Freedom of peaceful assembly is constitutionally guaranteed and generally respected in Spain. However, human rights defenders faced disproportionate restrictions of this right in connection to the referendum on Catalonian independence in October 2017, which was declared unconstitutional and met with excessive use of force and blanket bans on the use of public spaces for assemblies by the authorities. A number of HRDs are currently under investigation on accusations of rebellion in connection to the organisation of a peaceful demonstration supporting the referendum.
The conditions of HRDs working on issues related to refugees have become more challenging in recent years. In 2015, the Spanish government granted border guards the authority to execute summary expulsions of migrants from Ceuta and Melilla to Morocco. This allowed the authorities to return around 100 migrants to Morocco after they crossed the border of the Spanish Ceuta without verification whether they were eligible for asylum. The law was not amended despite a decision of the European Court of Human Rights condemning this practice.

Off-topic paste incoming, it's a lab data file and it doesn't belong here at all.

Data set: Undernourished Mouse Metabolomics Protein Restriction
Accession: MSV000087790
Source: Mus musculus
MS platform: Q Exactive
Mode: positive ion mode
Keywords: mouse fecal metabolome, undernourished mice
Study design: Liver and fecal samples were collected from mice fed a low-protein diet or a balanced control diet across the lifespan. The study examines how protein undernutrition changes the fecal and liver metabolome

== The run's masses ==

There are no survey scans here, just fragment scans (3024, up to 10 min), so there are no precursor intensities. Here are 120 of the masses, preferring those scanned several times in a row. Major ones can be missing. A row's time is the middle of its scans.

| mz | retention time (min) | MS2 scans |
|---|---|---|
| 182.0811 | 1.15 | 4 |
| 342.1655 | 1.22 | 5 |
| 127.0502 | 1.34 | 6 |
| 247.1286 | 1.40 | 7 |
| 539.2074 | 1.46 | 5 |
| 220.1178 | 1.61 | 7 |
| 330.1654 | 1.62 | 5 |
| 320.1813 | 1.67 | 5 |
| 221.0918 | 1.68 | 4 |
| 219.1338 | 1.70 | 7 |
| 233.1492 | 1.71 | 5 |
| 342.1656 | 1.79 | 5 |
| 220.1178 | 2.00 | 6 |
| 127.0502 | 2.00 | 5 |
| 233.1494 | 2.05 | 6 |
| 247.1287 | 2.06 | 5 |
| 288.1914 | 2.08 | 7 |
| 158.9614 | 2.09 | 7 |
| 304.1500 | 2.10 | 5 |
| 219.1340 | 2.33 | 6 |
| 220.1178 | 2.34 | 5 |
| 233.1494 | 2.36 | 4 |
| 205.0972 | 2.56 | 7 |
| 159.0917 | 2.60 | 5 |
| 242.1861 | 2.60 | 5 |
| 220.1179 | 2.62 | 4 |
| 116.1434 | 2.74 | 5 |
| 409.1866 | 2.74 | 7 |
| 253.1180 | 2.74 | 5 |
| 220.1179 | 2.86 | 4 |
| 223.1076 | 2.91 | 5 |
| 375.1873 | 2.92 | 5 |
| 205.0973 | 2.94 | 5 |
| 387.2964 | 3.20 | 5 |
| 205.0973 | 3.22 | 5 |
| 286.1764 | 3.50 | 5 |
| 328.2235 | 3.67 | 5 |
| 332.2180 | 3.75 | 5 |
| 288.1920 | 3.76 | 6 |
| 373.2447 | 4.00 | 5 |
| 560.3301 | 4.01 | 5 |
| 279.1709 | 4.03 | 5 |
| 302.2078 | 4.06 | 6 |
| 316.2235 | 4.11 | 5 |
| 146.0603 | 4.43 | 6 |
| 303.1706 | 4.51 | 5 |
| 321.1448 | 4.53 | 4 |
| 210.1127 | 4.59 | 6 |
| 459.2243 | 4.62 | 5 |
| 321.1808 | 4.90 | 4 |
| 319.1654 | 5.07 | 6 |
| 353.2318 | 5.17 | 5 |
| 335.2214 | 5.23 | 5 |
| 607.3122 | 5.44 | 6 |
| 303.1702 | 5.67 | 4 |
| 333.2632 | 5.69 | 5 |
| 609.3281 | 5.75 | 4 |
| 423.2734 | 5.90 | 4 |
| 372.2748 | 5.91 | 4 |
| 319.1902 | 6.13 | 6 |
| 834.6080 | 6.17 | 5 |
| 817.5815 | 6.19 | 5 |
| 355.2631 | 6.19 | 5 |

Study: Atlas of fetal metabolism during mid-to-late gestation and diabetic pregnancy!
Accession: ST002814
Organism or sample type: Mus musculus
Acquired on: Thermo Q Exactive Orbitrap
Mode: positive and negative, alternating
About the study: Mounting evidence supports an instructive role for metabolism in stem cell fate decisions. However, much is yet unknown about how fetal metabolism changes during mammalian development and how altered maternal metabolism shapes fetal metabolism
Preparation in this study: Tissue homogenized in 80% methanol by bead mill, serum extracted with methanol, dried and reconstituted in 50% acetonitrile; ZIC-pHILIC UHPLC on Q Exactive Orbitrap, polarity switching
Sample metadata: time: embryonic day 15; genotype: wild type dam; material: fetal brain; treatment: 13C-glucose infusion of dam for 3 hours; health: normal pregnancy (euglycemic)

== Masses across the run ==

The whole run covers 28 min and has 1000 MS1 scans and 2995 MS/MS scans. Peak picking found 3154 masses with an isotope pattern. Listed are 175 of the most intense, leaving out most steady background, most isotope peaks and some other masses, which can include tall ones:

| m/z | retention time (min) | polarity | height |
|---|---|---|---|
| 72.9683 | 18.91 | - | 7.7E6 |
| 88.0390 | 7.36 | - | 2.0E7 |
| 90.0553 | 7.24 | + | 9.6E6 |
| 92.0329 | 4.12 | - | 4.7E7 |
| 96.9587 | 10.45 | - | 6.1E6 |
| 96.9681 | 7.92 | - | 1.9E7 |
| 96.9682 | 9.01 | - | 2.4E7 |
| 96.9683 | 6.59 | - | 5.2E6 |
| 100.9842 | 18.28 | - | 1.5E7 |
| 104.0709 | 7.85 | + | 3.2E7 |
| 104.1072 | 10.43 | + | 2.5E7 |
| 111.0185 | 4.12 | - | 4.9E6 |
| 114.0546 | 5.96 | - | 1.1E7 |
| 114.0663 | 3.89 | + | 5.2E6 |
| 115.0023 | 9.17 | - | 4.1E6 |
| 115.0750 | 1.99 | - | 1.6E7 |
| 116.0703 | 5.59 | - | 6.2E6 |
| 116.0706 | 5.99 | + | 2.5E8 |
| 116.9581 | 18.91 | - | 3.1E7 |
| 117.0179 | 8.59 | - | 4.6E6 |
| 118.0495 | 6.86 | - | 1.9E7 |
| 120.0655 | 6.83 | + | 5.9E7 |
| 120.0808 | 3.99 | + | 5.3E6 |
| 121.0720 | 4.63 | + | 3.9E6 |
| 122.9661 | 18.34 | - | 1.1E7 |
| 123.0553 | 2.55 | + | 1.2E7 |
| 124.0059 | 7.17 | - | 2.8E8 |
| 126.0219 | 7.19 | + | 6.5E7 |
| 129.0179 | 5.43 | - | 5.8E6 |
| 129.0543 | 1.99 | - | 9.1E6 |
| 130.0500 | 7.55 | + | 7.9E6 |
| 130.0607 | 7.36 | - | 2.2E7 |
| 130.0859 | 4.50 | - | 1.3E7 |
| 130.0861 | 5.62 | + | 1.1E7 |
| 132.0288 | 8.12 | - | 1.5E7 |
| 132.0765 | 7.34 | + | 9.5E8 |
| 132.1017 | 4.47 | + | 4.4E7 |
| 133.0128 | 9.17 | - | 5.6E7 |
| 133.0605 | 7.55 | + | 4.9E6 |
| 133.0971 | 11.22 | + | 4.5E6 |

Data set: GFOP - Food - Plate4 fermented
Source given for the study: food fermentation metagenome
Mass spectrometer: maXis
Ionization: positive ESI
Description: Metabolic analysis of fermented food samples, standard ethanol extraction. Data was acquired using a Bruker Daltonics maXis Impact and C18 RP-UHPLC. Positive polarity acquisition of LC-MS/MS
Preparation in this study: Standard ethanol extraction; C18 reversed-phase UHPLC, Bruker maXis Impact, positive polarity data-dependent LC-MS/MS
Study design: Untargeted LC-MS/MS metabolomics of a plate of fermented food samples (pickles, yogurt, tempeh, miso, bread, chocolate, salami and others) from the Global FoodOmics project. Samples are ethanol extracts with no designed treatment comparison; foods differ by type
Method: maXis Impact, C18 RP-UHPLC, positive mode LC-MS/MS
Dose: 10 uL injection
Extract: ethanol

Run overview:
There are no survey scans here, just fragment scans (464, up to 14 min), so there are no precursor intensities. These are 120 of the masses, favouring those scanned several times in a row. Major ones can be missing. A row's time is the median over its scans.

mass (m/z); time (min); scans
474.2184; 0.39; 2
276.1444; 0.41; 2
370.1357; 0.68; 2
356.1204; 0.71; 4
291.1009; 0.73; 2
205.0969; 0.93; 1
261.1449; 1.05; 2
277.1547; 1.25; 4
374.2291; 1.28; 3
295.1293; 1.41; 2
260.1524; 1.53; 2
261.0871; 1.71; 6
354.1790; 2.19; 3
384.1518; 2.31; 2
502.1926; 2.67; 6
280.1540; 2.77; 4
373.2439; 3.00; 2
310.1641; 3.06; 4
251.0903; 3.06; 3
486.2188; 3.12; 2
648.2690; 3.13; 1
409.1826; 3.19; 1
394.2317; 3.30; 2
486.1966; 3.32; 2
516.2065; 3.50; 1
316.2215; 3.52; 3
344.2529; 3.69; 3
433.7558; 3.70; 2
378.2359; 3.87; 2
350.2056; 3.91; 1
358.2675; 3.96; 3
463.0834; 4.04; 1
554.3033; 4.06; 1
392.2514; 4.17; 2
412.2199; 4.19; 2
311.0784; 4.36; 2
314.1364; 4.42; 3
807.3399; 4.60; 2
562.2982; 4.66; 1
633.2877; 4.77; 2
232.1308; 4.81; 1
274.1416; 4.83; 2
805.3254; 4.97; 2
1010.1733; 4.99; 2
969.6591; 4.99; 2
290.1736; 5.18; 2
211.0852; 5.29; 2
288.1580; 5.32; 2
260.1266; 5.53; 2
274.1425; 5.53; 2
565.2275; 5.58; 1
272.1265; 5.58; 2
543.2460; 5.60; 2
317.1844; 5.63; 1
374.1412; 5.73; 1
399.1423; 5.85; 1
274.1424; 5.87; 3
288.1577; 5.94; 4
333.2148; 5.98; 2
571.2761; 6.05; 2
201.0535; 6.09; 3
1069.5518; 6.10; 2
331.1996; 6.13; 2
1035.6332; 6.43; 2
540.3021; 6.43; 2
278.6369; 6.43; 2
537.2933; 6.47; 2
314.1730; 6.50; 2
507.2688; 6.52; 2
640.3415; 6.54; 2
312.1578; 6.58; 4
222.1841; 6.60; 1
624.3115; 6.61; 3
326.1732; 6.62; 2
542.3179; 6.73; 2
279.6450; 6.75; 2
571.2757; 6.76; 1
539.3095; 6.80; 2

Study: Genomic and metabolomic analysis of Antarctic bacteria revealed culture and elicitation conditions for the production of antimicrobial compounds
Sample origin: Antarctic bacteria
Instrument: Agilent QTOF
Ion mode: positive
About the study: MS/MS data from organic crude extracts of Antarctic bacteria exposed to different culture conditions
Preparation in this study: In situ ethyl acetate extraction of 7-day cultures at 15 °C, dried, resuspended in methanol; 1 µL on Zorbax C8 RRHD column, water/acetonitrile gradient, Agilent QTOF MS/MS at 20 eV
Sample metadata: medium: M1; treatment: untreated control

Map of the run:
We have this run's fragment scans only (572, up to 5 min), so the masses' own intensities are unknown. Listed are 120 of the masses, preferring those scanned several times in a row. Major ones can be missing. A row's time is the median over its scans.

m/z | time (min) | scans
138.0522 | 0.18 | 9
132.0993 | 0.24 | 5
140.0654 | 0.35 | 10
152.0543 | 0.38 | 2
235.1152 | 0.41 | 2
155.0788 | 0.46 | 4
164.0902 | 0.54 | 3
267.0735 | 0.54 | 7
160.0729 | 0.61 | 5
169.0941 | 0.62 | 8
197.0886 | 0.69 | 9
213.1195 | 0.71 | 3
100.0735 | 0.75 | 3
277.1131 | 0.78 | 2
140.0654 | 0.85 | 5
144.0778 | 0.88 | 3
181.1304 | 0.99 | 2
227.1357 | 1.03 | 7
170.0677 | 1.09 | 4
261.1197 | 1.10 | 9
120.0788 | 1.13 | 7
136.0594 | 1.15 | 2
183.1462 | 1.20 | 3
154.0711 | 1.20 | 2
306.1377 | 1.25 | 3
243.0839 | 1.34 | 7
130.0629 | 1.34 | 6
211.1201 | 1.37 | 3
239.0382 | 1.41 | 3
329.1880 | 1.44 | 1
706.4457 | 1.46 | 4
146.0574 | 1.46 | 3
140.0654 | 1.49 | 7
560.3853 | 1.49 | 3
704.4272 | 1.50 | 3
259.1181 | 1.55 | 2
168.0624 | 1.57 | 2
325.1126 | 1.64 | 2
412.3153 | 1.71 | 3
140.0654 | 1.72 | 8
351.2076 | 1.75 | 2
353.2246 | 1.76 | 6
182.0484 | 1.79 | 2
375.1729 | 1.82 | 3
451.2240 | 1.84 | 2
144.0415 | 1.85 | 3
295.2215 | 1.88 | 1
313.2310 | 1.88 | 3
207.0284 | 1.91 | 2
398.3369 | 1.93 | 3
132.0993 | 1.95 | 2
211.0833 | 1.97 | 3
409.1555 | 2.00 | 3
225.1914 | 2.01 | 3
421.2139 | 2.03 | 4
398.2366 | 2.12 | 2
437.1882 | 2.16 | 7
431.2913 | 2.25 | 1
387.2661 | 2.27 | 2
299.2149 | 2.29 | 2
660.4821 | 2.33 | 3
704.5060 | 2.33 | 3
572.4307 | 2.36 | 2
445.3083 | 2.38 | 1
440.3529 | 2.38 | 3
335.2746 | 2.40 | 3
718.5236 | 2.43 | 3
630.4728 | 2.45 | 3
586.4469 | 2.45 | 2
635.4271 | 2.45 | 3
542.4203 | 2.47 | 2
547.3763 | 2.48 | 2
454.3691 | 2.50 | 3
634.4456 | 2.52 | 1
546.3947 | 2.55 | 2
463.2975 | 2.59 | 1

Spanish law also places unlawful restrictions on the rights to freedom of expression and information. Containing overly broad and vague terms such as the ‘glorification of terrorism’ and ‘humiliating the victims of terrorism or their relatives’, Article 578 of the Spanish Criminal Code is used in relation to acts that do not violate the range of expression permitted by international human rights law. Additionally, the Law on Public Security allows for administrative penalties that may curtail the freedom of expression.